A 5-4 Supreme Court ruling allowed federal regulation of "ghost guns" to stand while the Biden administration appeals lower-court orders finding that do-it-yourself firearm kits weren’t covered by the principal federal weapons law, the Gun Control Act. The Bureau of Alcohol, Tobacco, Firearms and Explosives issued a rule in 2022 applying the Gun Control Act to gun kits amid a proliferation being sold over the internet. After lower courts said the rule exceeded the government’s regulatory authority, the Justice Department asked the Supreme Court to let the regulations stand while the litigation continues, reports the Wall Street Journal. Tuesday’s order, typical in emergency matters, was unsigned and provided no reasons.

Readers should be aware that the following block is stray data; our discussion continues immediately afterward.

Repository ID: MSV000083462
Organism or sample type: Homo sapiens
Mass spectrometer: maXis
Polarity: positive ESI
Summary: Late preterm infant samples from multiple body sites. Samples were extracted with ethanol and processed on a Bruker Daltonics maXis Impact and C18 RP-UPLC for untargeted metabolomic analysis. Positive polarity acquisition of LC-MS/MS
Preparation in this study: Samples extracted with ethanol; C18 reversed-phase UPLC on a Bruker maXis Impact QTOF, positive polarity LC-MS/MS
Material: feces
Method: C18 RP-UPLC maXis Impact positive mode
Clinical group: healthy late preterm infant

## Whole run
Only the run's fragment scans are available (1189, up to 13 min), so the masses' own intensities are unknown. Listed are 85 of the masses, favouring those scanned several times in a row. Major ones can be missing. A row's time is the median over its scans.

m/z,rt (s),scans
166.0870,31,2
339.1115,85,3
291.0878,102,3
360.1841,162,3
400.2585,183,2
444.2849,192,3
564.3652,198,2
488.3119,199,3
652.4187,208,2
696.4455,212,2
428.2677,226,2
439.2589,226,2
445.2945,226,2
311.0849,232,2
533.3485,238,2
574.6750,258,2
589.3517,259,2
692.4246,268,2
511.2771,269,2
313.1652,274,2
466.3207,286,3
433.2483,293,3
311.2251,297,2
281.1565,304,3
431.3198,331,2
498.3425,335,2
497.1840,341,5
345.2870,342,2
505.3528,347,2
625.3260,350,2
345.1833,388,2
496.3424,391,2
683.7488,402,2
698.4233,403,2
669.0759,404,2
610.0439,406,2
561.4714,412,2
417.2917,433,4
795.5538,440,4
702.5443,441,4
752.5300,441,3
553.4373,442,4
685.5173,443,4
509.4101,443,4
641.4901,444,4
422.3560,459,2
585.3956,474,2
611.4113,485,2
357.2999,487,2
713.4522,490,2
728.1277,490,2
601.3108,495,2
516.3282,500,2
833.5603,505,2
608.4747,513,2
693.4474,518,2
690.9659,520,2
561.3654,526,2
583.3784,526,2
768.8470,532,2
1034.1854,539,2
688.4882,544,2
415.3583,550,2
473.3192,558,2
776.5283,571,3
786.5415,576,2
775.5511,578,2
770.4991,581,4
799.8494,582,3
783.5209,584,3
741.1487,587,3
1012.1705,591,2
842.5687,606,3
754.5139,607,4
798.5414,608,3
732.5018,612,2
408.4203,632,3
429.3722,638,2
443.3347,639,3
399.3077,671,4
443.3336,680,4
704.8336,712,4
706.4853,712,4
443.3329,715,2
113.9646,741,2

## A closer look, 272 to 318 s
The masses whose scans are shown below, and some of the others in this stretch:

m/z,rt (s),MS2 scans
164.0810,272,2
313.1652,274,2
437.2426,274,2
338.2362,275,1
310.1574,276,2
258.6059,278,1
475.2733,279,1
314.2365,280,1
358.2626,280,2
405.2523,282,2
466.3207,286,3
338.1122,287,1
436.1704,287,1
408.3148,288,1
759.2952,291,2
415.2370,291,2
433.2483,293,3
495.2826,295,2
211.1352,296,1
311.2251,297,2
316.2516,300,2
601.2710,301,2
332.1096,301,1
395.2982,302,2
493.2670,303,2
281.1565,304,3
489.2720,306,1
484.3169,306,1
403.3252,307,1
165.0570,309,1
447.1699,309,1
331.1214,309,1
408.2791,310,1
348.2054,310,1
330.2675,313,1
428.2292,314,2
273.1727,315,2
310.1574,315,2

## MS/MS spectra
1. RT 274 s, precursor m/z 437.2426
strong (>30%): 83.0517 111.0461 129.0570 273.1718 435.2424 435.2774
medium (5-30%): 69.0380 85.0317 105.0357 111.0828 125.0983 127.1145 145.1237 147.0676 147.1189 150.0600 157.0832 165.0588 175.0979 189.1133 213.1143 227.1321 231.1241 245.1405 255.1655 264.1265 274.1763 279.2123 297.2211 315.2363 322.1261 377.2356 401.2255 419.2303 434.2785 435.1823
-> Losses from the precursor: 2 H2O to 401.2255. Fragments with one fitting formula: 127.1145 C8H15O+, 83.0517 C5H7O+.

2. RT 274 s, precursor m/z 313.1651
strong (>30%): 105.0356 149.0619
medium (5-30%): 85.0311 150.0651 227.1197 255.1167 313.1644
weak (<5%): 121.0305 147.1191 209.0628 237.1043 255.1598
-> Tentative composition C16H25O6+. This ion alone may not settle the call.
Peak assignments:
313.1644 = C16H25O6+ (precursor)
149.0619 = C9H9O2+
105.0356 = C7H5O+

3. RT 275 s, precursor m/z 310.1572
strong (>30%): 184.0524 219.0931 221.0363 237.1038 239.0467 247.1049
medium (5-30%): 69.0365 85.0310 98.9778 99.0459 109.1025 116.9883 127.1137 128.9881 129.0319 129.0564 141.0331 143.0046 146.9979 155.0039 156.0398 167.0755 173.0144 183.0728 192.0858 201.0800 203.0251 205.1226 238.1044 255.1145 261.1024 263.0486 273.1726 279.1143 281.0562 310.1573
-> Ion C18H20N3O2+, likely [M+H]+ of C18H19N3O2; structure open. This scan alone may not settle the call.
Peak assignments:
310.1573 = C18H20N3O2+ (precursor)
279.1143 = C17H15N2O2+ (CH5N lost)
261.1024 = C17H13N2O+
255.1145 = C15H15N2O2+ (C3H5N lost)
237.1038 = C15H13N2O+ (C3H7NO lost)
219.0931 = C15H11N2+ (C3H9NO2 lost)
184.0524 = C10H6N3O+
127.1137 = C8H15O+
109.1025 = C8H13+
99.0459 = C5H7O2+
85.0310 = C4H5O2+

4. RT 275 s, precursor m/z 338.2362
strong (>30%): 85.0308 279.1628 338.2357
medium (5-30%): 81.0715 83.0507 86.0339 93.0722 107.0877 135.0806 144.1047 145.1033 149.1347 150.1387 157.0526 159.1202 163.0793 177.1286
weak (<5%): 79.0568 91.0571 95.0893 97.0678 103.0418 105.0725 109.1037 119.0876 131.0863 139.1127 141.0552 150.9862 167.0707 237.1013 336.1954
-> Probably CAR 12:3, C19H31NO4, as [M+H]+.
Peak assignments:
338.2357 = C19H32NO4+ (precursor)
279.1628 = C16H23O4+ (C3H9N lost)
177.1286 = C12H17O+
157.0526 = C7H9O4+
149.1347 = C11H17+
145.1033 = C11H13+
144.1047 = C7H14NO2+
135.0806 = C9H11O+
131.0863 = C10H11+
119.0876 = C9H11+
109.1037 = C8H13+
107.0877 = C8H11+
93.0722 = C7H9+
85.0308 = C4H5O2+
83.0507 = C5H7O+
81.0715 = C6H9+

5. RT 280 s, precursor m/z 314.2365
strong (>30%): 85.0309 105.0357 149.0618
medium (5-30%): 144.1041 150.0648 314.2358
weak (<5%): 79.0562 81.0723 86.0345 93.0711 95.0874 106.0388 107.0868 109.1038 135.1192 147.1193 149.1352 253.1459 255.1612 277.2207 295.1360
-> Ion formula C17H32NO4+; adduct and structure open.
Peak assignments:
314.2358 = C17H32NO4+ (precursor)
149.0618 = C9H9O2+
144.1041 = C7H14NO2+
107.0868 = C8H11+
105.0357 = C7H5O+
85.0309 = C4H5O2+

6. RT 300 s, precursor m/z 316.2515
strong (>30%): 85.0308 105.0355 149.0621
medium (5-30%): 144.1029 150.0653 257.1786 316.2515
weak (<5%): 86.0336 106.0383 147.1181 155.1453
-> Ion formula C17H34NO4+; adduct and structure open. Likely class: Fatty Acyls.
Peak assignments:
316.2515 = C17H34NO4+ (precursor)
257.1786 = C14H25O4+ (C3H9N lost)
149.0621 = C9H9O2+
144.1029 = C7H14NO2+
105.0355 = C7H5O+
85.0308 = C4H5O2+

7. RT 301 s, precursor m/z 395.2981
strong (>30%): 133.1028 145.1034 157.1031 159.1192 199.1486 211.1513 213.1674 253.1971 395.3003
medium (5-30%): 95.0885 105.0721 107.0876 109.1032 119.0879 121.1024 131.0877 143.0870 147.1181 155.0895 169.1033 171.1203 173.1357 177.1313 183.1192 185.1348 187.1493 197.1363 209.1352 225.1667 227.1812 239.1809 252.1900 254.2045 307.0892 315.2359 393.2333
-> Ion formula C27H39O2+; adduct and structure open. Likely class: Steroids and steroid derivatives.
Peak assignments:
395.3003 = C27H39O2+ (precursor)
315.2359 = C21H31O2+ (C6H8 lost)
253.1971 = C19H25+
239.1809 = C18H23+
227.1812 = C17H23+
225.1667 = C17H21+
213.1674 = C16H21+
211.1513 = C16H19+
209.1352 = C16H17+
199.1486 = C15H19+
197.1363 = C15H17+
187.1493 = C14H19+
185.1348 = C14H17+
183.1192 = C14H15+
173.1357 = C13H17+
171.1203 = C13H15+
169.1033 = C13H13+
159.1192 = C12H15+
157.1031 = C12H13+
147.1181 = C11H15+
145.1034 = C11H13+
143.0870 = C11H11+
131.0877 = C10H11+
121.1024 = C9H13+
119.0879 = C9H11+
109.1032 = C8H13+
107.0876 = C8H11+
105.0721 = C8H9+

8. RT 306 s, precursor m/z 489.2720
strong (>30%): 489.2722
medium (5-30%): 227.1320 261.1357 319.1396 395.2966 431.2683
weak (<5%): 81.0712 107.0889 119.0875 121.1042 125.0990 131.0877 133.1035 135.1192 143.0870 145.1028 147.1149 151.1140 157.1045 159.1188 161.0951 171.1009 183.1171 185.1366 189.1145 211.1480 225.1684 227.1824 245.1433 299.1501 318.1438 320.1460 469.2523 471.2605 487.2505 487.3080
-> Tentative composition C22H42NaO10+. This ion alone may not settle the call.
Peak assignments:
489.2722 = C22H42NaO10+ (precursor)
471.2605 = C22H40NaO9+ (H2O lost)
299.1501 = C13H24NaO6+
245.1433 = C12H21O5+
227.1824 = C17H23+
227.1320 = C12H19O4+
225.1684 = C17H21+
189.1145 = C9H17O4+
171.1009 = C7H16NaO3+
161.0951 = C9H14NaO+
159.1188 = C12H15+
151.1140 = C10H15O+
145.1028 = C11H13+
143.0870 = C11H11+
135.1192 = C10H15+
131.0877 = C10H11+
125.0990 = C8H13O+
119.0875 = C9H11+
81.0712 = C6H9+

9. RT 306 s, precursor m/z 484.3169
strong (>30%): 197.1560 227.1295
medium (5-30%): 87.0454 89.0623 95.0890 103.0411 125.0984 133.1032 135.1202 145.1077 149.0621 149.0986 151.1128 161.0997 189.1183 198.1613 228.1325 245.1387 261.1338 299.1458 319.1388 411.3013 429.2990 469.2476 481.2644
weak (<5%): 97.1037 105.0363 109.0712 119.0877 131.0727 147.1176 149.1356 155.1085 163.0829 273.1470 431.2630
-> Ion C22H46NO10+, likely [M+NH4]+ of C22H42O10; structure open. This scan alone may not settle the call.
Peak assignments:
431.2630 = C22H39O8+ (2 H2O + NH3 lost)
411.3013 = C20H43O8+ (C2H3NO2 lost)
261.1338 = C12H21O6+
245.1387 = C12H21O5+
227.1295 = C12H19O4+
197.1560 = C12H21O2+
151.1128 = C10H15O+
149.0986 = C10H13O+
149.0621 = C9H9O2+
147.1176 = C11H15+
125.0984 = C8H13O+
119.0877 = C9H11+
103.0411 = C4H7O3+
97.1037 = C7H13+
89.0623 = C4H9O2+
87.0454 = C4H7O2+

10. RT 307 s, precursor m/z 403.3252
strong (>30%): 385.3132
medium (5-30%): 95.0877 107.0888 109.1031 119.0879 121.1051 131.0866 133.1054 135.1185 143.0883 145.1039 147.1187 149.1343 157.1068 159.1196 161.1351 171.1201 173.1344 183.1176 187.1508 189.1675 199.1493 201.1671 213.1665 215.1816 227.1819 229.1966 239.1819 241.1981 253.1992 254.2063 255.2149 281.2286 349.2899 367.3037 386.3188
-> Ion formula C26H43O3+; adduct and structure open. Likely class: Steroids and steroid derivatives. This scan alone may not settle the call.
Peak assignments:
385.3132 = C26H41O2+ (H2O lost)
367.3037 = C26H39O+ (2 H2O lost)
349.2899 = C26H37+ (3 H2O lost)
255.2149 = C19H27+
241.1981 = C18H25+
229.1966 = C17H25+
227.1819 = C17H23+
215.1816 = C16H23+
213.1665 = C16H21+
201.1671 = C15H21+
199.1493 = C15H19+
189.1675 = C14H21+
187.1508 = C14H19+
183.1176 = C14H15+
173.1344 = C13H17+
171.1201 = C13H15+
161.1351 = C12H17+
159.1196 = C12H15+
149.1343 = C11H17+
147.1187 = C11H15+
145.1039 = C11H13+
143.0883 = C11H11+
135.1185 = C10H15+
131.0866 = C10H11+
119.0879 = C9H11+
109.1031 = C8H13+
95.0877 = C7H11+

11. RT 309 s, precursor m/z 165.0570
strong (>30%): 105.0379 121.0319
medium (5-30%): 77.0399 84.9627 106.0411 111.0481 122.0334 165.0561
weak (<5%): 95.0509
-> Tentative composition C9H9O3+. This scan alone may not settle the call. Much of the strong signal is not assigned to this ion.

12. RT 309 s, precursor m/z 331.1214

The rule “is about public safety—helping law enforcement solve crimes and reducing the number of untraceable ghost guns flooding our communities,” a Justice Department spokesman said. A lawyer for the Firearms Policy Coalition, a gun group that challenged the regulations, said it was “deeply disappointed that the court pressed pause on our defeat of ATF’s rule.” The lawyer, Cody Wisniewski, said he remained “confident that we will yet again defeat ATF and its unlawful rule at the Fifth Circuit when that court has the opportunity to review the full merits of our case.” In its Supreme Court filing, the Justice Department said that criminals have used ghost guns as a loophole to frustrate law enforcement. Exempting them from the rules that apply to other guns “poses an acute threat to public safety,” the government said. More than 19,000 ghost guns were recovered by police in 2021, a 1,000% increase from 2017. The total so far this year is 23,000.